Recording a bad rap

Mar 20, 2003, vol. 26, no. 6
By Marianne Meadahl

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A contentious form of music may be getting, well, a bad rap.

SFU criminology graduate student Camilla Sears found minimal support for the criminalization or censorship of rap music, after conducting in-depth interviews with 19 participants in a study of how rap music is perceived.

No one in her study group, which included young people, parents, academics, police officers and musicians, felt the music broke any laws. But while participants noted that some artists push the borders of the genre, Sears found no consensus about where the boundary lies between licit and illicit, or acceptable and unacceptable, suggesting the music, like all forms, remains open to interpretation.

Some participants did, however, agree that parental warnings on labels should continue.

Interviews were conducted with participants after each listened to the same songs of four artists, including Ice Cube, Lil' Kim, Eminem, and Maestro. “The majority of respondents felt that the music could sometimes be viewed as having a potential negative impact, but that feeling did not increase their hostility toward rap music,” says Sears, an admitted rap fan from London, England. “They also saw rap music's potential as a form of cultural resistance, particularly through underground music, and did not feel that its creation should be restricted in any way.”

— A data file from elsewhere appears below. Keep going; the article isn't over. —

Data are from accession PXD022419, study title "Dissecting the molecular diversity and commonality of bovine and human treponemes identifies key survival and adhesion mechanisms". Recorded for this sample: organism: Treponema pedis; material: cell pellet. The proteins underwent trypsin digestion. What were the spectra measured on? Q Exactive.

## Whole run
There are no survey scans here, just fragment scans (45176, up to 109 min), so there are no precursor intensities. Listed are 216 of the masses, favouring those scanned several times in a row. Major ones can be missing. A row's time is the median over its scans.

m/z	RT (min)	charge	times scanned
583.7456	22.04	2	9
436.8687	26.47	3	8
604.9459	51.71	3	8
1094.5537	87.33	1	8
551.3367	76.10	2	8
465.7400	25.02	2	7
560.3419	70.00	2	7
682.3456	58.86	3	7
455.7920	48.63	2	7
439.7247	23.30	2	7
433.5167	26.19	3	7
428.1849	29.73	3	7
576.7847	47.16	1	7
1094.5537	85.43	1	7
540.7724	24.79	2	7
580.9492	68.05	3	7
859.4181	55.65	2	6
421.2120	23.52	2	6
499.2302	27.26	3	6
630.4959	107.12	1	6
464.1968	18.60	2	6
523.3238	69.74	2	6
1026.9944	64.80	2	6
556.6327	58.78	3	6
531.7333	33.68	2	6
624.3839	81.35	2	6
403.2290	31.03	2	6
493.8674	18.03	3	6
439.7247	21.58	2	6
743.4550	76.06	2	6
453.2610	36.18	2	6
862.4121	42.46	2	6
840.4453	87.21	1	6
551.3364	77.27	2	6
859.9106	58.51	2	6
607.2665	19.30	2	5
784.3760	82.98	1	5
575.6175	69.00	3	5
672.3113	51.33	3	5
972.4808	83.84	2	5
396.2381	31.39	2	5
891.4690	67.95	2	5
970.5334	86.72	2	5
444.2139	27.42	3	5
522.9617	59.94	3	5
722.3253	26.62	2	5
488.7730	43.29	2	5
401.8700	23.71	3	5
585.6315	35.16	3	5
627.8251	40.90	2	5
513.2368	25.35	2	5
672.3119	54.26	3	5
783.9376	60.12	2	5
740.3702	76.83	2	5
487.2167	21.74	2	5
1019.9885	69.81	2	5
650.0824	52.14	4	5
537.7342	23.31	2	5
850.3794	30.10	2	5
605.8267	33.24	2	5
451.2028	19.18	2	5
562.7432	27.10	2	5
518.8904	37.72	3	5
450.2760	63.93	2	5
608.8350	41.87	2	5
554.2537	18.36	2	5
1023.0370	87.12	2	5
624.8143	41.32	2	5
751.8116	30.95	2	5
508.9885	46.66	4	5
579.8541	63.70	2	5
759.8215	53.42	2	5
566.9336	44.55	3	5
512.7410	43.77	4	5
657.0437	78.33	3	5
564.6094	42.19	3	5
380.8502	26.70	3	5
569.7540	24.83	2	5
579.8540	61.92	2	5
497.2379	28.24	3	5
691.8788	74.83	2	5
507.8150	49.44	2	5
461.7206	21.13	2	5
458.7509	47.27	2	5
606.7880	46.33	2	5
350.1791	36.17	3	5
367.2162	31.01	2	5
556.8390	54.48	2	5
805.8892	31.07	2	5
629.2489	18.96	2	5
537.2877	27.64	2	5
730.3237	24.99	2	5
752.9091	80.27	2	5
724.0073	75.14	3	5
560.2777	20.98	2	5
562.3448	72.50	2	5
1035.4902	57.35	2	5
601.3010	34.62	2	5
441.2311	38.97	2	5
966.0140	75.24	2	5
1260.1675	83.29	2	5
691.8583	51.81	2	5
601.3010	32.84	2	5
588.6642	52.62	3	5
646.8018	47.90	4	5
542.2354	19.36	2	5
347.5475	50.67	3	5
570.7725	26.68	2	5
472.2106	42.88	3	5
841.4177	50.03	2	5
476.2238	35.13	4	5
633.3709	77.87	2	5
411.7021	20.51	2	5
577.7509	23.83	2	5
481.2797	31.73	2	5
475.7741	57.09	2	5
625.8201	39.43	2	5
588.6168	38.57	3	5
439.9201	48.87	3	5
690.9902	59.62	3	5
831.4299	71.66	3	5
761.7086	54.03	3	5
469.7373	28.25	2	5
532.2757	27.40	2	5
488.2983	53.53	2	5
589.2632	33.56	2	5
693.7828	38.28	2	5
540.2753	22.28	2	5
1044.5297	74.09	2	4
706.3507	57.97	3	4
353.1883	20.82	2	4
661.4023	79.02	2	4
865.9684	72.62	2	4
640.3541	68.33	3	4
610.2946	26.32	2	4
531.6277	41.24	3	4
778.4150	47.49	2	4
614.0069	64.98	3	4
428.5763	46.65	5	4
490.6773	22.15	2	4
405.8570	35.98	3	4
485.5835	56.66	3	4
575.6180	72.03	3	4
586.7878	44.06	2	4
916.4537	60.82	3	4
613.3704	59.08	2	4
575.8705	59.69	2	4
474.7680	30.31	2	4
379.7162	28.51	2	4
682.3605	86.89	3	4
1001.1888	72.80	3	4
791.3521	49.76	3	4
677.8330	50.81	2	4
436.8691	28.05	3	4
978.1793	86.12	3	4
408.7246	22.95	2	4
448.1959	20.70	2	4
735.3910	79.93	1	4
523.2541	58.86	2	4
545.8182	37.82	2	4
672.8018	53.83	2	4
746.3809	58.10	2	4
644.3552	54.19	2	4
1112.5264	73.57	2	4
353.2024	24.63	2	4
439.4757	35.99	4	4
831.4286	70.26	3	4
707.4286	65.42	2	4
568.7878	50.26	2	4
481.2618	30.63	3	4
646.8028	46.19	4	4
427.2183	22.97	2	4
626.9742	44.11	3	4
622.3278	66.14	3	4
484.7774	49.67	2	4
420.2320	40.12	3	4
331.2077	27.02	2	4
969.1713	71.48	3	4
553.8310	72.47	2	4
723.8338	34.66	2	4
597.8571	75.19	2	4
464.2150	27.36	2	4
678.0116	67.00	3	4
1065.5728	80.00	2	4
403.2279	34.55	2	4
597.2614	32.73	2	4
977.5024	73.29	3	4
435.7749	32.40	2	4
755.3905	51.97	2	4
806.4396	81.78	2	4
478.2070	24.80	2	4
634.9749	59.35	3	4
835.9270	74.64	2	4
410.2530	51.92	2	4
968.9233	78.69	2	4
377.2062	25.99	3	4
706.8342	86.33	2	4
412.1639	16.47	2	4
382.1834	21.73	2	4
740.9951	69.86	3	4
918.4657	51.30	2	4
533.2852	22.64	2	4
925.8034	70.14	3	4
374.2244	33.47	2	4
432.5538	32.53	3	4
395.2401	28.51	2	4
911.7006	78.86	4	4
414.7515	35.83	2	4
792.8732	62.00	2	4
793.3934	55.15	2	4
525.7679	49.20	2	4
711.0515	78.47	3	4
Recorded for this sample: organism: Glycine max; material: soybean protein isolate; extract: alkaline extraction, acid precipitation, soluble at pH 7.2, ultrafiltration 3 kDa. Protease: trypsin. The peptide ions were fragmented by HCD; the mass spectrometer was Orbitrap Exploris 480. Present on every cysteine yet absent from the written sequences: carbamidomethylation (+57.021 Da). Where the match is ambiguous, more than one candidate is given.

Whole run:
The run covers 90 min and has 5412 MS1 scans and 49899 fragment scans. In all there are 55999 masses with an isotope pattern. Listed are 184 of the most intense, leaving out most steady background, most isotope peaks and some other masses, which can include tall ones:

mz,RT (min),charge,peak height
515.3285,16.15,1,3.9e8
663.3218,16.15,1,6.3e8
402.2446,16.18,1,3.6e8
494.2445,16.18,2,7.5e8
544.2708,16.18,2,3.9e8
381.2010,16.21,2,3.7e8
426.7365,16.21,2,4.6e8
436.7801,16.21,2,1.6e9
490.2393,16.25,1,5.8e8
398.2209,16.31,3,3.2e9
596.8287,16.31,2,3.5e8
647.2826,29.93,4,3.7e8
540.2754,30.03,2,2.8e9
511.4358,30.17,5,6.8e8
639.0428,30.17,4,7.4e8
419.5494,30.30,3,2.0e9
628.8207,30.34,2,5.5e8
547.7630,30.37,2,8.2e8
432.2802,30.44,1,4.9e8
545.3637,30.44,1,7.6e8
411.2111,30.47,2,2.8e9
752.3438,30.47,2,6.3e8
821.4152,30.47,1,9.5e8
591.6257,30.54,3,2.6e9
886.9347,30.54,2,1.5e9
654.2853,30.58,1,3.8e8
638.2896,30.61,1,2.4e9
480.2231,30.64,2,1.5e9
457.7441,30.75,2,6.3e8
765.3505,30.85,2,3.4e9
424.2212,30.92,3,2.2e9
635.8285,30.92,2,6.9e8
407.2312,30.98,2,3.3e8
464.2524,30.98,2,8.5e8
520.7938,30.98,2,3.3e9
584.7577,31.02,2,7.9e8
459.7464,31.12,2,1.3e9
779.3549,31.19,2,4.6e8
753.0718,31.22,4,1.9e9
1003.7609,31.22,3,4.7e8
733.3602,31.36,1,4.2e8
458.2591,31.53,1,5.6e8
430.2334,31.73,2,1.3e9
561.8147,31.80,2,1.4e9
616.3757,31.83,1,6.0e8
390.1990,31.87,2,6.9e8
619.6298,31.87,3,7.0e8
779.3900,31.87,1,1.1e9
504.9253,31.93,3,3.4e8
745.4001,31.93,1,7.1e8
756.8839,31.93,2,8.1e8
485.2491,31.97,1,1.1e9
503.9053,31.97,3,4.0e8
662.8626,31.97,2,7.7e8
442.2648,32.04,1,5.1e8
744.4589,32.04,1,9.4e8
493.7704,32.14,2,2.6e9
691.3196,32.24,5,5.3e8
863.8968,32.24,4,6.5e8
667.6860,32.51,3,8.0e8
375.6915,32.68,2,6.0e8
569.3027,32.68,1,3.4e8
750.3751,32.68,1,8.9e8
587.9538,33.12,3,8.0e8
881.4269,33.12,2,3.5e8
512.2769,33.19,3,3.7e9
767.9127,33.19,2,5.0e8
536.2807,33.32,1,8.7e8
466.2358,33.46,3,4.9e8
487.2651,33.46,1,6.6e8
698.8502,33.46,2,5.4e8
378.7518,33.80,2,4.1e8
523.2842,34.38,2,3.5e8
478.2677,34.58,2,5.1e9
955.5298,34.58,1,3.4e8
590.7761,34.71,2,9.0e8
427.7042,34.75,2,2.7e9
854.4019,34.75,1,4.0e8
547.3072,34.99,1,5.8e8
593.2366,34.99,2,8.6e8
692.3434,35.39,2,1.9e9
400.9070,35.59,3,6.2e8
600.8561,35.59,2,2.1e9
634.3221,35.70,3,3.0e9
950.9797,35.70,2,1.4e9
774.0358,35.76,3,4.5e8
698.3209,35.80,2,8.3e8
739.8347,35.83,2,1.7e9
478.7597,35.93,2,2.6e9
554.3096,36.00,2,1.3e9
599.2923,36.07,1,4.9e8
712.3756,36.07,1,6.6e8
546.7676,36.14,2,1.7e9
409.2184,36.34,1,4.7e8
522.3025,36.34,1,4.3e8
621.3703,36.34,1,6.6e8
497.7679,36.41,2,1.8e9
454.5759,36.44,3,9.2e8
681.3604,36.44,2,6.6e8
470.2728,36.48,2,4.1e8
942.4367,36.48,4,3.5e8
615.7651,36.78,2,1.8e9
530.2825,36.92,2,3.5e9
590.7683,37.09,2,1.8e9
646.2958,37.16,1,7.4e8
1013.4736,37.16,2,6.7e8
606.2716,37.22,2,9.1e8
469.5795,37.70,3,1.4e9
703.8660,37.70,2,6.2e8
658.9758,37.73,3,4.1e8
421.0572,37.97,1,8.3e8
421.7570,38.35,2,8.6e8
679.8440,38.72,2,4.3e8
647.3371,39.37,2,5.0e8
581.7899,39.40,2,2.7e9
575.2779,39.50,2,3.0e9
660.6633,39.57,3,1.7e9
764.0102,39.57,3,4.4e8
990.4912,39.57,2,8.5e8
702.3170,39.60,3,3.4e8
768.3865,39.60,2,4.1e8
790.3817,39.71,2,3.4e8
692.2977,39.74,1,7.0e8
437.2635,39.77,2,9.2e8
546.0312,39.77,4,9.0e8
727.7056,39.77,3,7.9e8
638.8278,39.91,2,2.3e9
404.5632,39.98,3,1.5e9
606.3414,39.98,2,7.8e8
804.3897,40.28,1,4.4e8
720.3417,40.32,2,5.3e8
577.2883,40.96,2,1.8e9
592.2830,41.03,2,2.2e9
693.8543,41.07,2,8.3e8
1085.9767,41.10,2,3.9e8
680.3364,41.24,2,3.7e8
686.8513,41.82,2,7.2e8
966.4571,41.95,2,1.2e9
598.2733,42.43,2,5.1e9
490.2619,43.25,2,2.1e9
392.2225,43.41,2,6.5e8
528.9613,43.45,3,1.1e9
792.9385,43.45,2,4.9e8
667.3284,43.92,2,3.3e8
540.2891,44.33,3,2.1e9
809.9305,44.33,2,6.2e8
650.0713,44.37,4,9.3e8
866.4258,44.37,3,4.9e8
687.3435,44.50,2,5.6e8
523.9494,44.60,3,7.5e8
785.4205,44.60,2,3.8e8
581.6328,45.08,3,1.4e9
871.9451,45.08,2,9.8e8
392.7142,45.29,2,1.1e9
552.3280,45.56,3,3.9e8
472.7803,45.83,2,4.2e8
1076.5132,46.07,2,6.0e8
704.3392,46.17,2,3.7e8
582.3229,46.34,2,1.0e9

Rap music has been the focus of much controversy since its inception in the 1970s. The lyrics of some rap songs have even been implicated as factors behind crimes.

The genre has been studied in the U.S. but Sears found little research done in Canada, despite the rapid growth of rap music's popularity. She describes her research as exploratory and hopes larger participant groups can be studied.

Sears concedes that some participants, listening to rap for the first time, were taken a little aback, but after a second sitting softened their stance.
“It's a form of music that continues to be a catalyst for arguments regarding youth culture and crime. It also fuels the idea that culture can be a means through which people can converse about societal and political issues,” notes Sears, who hopes her findings will contribute to ongoing debates about the role of rap music in youth culture.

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